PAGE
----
The Company’s board of directors is authorized under the Articles to establish such clearing and settlement procedures for the Ordinary Shares as it deems fit from time to time.
General Meetings and Notices
An annual general meeting will be called by no less than 21 clear days’ notice (i.e. excluding the date of receipt or deemed receipt of the notice and the date of the meeting itself). All other general meetings will be called by no less than 14 clear days’ notice. At least seven clear days’ notice is required for any meeting adjourned for 28 days or more or for an indefinite period.
The notice of a general meeting will be given to the shareholders (other than any who, under the provisions of the Articles or the terms of allotment or issue of shares, are not entitled to receive notice), to the Company’s board of directors, to the beneficial owners nominated to enjoy information rights under the English Companies Act, and to the auditors. Under the laws of England and Wales, the Company is required to hold an annual general meeting of shareholders within six months after the day following the end of its fiscal year and, subject to the foregoing, the meeting may be held at a time and place determined by the Company’s board of directors whether within or outside of the UK.
Under the laws of England and Wales, the Company must convene a general meeting once it has received requests to do so from shareholders representing at least 5% of the paid up share capital of the Company as carries voting rights at general meetings (excluding any paid-up capital held as treasury shares). The Company’s directors must call the meeting requested by the shareholders within 21 days after the date on which they became subject to the requirement and the meeting must be held not more than 28 days after the date of the notice convening the meeting.
The necessary quorum for a general shareholder meeting is a majority of shareholders entitled to vote present in person or by proxy at the meeting, save that if the Company has only one shareholder entitled to attend and vote at the general meeting, one shareholder present in person or by proxy at the meeting and entitled to vote is a quorum. If a meeting is adjourned for lack of quorum, the quorum of the adjourned meeting will be one shareholder present in person or by proxy.
Annual Accounts and Independent Auditor
Under the laws of England and Wales, a “quoted company,” which includes a company whose equity share capital is listed on the NYSE, must deliver to the Registrar of Companies a copy of:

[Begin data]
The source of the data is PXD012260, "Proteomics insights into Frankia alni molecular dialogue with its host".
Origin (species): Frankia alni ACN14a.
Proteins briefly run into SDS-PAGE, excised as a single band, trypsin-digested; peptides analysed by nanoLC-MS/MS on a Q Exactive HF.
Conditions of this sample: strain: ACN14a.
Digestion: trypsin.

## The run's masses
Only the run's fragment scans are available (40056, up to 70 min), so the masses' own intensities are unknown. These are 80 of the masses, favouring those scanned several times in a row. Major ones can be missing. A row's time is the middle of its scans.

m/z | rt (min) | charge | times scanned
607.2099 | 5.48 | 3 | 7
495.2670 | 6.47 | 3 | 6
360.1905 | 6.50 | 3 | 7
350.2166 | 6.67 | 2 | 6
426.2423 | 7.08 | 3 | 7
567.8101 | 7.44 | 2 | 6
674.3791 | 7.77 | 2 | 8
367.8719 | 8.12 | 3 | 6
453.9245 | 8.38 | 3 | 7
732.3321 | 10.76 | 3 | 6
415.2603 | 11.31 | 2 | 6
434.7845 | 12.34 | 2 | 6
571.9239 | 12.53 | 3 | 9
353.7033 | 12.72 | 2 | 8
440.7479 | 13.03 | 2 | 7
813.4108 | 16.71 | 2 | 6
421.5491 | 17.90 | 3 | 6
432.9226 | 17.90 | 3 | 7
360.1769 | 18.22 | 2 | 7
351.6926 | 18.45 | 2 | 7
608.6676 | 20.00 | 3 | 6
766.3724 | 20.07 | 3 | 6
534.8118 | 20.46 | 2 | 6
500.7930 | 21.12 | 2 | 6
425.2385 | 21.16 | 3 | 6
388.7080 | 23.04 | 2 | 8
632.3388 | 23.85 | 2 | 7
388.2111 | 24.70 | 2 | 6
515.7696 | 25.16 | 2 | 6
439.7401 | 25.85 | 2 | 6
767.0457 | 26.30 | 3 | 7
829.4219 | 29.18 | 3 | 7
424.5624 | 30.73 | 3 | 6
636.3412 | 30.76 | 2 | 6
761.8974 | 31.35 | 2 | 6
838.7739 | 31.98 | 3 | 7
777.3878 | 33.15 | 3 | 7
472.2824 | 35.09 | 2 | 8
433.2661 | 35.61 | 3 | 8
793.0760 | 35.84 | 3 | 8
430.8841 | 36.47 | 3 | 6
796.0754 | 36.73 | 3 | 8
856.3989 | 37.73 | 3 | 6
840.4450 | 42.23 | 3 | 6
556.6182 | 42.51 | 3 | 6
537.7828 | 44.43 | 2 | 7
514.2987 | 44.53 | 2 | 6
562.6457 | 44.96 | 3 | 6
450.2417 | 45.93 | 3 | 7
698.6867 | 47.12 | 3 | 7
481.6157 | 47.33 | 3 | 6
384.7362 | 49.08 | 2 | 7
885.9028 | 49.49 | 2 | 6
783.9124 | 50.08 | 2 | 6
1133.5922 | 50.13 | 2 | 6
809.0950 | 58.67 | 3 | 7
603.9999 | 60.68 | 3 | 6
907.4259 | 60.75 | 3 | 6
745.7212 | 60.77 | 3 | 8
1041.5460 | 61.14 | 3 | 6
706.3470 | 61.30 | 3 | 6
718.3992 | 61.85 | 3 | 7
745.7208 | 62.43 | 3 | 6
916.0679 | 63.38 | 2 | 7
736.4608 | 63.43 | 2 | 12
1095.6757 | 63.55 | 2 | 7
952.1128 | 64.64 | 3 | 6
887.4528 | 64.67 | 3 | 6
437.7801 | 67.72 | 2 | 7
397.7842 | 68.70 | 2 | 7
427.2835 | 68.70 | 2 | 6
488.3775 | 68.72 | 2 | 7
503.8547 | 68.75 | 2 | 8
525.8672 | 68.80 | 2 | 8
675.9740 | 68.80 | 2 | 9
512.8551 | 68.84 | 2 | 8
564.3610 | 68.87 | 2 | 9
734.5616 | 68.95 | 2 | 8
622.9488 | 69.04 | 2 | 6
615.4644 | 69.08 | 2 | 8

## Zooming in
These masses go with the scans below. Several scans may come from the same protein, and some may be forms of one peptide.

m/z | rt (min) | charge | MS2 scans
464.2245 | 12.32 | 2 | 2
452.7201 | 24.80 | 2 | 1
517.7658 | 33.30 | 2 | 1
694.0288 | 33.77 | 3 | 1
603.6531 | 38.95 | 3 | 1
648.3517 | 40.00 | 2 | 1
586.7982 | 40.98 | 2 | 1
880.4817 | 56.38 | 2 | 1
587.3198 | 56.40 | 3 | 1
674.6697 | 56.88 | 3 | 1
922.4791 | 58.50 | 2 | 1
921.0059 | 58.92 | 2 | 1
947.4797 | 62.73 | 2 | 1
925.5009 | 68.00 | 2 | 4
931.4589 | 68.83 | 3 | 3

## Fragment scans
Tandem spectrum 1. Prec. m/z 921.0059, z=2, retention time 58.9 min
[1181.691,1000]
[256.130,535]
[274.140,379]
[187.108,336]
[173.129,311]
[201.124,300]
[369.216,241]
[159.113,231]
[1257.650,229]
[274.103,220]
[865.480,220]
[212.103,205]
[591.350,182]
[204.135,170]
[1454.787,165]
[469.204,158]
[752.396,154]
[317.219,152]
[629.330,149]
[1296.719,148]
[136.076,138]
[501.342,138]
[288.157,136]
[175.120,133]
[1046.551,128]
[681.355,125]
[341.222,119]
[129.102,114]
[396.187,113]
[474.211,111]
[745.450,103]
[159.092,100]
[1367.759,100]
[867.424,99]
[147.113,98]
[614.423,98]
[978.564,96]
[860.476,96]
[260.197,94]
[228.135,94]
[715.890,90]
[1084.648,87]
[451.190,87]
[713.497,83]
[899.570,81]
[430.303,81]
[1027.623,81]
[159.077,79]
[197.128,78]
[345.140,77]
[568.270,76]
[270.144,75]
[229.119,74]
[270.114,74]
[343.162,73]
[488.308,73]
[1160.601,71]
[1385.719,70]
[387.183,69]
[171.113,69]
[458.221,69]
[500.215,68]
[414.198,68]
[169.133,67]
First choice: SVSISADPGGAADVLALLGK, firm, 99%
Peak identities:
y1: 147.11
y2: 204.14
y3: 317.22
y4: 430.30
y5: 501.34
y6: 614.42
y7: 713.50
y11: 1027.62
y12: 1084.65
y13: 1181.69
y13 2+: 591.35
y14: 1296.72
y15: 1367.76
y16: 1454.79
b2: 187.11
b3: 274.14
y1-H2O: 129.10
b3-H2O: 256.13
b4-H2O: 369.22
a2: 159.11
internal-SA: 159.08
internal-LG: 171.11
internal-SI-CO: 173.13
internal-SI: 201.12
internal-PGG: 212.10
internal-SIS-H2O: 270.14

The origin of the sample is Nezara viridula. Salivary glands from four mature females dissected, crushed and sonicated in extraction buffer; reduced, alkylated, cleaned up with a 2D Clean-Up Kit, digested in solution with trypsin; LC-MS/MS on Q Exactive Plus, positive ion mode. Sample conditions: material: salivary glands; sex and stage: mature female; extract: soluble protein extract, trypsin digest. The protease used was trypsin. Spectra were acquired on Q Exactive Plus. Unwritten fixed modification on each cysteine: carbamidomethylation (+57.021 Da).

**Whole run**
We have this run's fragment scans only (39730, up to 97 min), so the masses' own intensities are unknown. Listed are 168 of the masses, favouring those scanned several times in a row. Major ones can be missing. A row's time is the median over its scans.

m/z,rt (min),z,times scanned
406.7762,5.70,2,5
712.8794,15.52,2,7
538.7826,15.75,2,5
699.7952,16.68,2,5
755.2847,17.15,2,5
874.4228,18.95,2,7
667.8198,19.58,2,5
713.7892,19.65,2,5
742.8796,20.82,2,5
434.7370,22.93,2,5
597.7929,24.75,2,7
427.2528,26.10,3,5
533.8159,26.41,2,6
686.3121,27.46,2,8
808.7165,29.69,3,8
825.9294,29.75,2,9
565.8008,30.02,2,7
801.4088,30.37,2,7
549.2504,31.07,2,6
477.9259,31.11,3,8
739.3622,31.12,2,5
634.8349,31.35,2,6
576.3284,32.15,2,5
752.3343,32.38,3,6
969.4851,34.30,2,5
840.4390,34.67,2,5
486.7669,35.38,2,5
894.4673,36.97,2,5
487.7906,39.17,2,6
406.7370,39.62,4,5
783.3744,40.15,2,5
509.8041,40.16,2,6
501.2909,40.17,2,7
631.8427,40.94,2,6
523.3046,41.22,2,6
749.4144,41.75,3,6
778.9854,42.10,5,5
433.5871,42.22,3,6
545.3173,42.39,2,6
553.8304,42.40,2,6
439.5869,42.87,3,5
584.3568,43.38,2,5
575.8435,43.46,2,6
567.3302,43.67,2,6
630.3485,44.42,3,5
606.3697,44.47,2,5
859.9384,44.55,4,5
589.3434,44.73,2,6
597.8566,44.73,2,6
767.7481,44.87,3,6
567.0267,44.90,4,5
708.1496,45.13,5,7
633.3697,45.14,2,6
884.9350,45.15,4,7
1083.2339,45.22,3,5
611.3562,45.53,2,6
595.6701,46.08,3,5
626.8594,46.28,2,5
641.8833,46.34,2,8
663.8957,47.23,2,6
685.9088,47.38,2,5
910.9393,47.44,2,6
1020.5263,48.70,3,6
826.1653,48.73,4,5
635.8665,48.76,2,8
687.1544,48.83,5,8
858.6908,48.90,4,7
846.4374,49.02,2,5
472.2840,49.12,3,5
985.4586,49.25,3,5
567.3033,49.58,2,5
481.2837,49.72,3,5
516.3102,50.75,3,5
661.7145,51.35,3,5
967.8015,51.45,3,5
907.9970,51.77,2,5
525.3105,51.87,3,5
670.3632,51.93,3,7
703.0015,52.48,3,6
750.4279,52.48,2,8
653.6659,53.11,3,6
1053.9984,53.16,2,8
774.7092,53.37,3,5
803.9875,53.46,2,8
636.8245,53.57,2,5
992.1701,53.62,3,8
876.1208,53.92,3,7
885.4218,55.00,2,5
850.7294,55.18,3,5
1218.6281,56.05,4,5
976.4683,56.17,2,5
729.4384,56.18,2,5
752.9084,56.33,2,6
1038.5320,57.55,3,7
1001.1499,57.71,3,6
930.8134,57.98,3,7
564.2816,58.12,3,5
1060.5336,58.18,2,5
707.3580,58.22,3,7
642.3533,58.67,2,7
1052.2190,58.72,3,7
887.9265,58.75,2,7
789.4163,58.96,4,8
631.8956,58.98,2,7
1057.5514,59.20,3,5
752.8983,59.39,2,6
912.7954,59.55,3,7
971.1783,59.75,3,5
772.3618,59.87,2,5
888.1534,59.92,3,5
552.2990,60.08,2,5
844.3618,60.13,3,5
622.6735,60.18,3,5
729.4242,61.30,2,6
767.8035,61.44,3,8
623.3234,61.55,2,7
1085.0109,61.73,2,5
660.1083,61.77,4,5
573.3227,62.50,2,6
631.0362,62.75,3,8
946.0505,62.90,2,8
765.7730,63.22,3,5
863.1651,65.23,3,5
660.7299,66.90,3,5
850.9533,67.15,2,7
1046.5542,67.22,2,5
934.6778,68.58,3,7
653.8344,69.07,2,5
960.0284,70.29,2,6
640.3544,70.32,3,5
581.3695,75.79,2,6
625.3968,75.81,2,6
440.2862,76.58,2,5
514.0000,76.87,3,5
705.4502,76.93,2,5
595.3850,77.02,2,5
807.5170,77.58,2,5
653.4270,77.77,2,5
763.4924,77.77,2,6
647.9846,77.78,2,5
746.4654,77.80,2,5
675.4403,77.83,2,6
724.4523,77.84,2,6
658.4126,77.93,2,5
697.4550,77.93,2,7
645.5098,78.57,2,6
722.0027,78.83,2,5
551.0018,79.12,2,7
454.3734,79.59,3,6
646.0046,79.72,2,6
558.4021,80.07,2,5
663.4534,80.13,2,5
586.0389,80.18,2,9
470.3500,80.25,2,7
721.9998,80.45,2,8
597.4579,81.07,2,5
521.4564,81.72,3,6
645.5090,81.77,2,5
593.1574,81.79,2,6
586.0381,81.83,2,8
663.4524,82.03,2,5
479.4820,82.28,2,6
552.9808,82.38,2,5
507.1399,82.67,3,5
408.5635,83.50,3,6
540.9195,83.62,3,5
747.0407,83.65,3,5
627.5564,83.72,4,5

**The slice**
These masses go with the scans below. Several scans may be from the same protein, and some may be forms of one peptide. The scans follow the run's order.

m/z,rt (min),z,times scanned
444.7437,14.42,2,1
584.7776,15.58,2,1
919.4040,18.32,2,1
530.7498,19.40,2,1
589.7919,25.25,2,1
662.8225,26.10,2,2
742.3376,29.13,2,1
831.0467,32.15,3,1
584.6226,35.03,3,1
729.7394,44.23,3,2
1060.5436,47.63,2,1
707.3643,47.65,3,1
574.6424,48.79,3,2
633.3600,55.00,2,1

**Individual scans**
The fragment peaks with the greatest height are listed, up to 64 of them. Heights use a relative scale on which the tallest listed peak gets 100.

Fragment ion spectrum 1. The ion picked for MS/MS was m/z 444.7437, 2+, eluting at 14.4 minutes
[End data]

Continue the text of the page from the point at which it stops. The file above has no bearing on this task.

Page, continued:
the company’s annual accounts;
the directors’ remuneration report;
the directors’ report;
any separate corporate governance statement;
a strategic report; and
the auditor’s report on those accounts, the auditable part of the director’ remuneration report, the directors’ report, the strategic report and any separate corporate governance statement.
The annual accounts and reports must be presented to the shareholder at a general meeting (although no vote is required in respect of such documents). Copies of the annual accounts and reports must, unless a shareholder agrees to receive more limited information in accordance with the English Companies Act, be sent to shareholders, debenture holders and everyone entitled to receive notice of general meetings at least 21 days before the date of the meeting at which copies of the documents are to be presented. The laws of England and Wales allow a company to distribute such documents in electronic form or by means of a website, provided that the company’s articles of association contain provisions to that effect and individual consent (or deemed consent) has been obtained from each shareholder to receive such documents in electronic form or by means of a website. The Articles provide that such documents may be distributed in electronic form or by means of a website.
The Company must appoint an independent auditor to make a report on the annual accounts of the Company. The auditor is usually appointed by ordinary resolution at the general meeting of the company at which the company’s annual accounts are laid. The Company’s directors can also appoint auditors at any time before the company’s first accounts meeting, after a period of exemption or to fill a casual vacancy.
The remuneration of an auditor is fixed by the members of the company by ordinary resolution or in a manner that the members may by ordinary resolution determine.
An English public limited company is potentially subject to the UK City Code on Takeovers and Mergers (the “Takeover Code”) if, among other factors, its place of central management and control is within the UK, the Channel Islands or the Isle of Man. The Panel on Takeovers and Mergers (the “Takeover Panel”) will generally look to the residency of a company’s directors to determine where it is centrally managed and controlled. Based upon The Company’s current and intended plans for its directors and management, the Takeover Code (as currently drafted) does not apply to the Company. However, it is possible that, in the future, circumstances could change that may cause the Takeover Code to apply to the Company.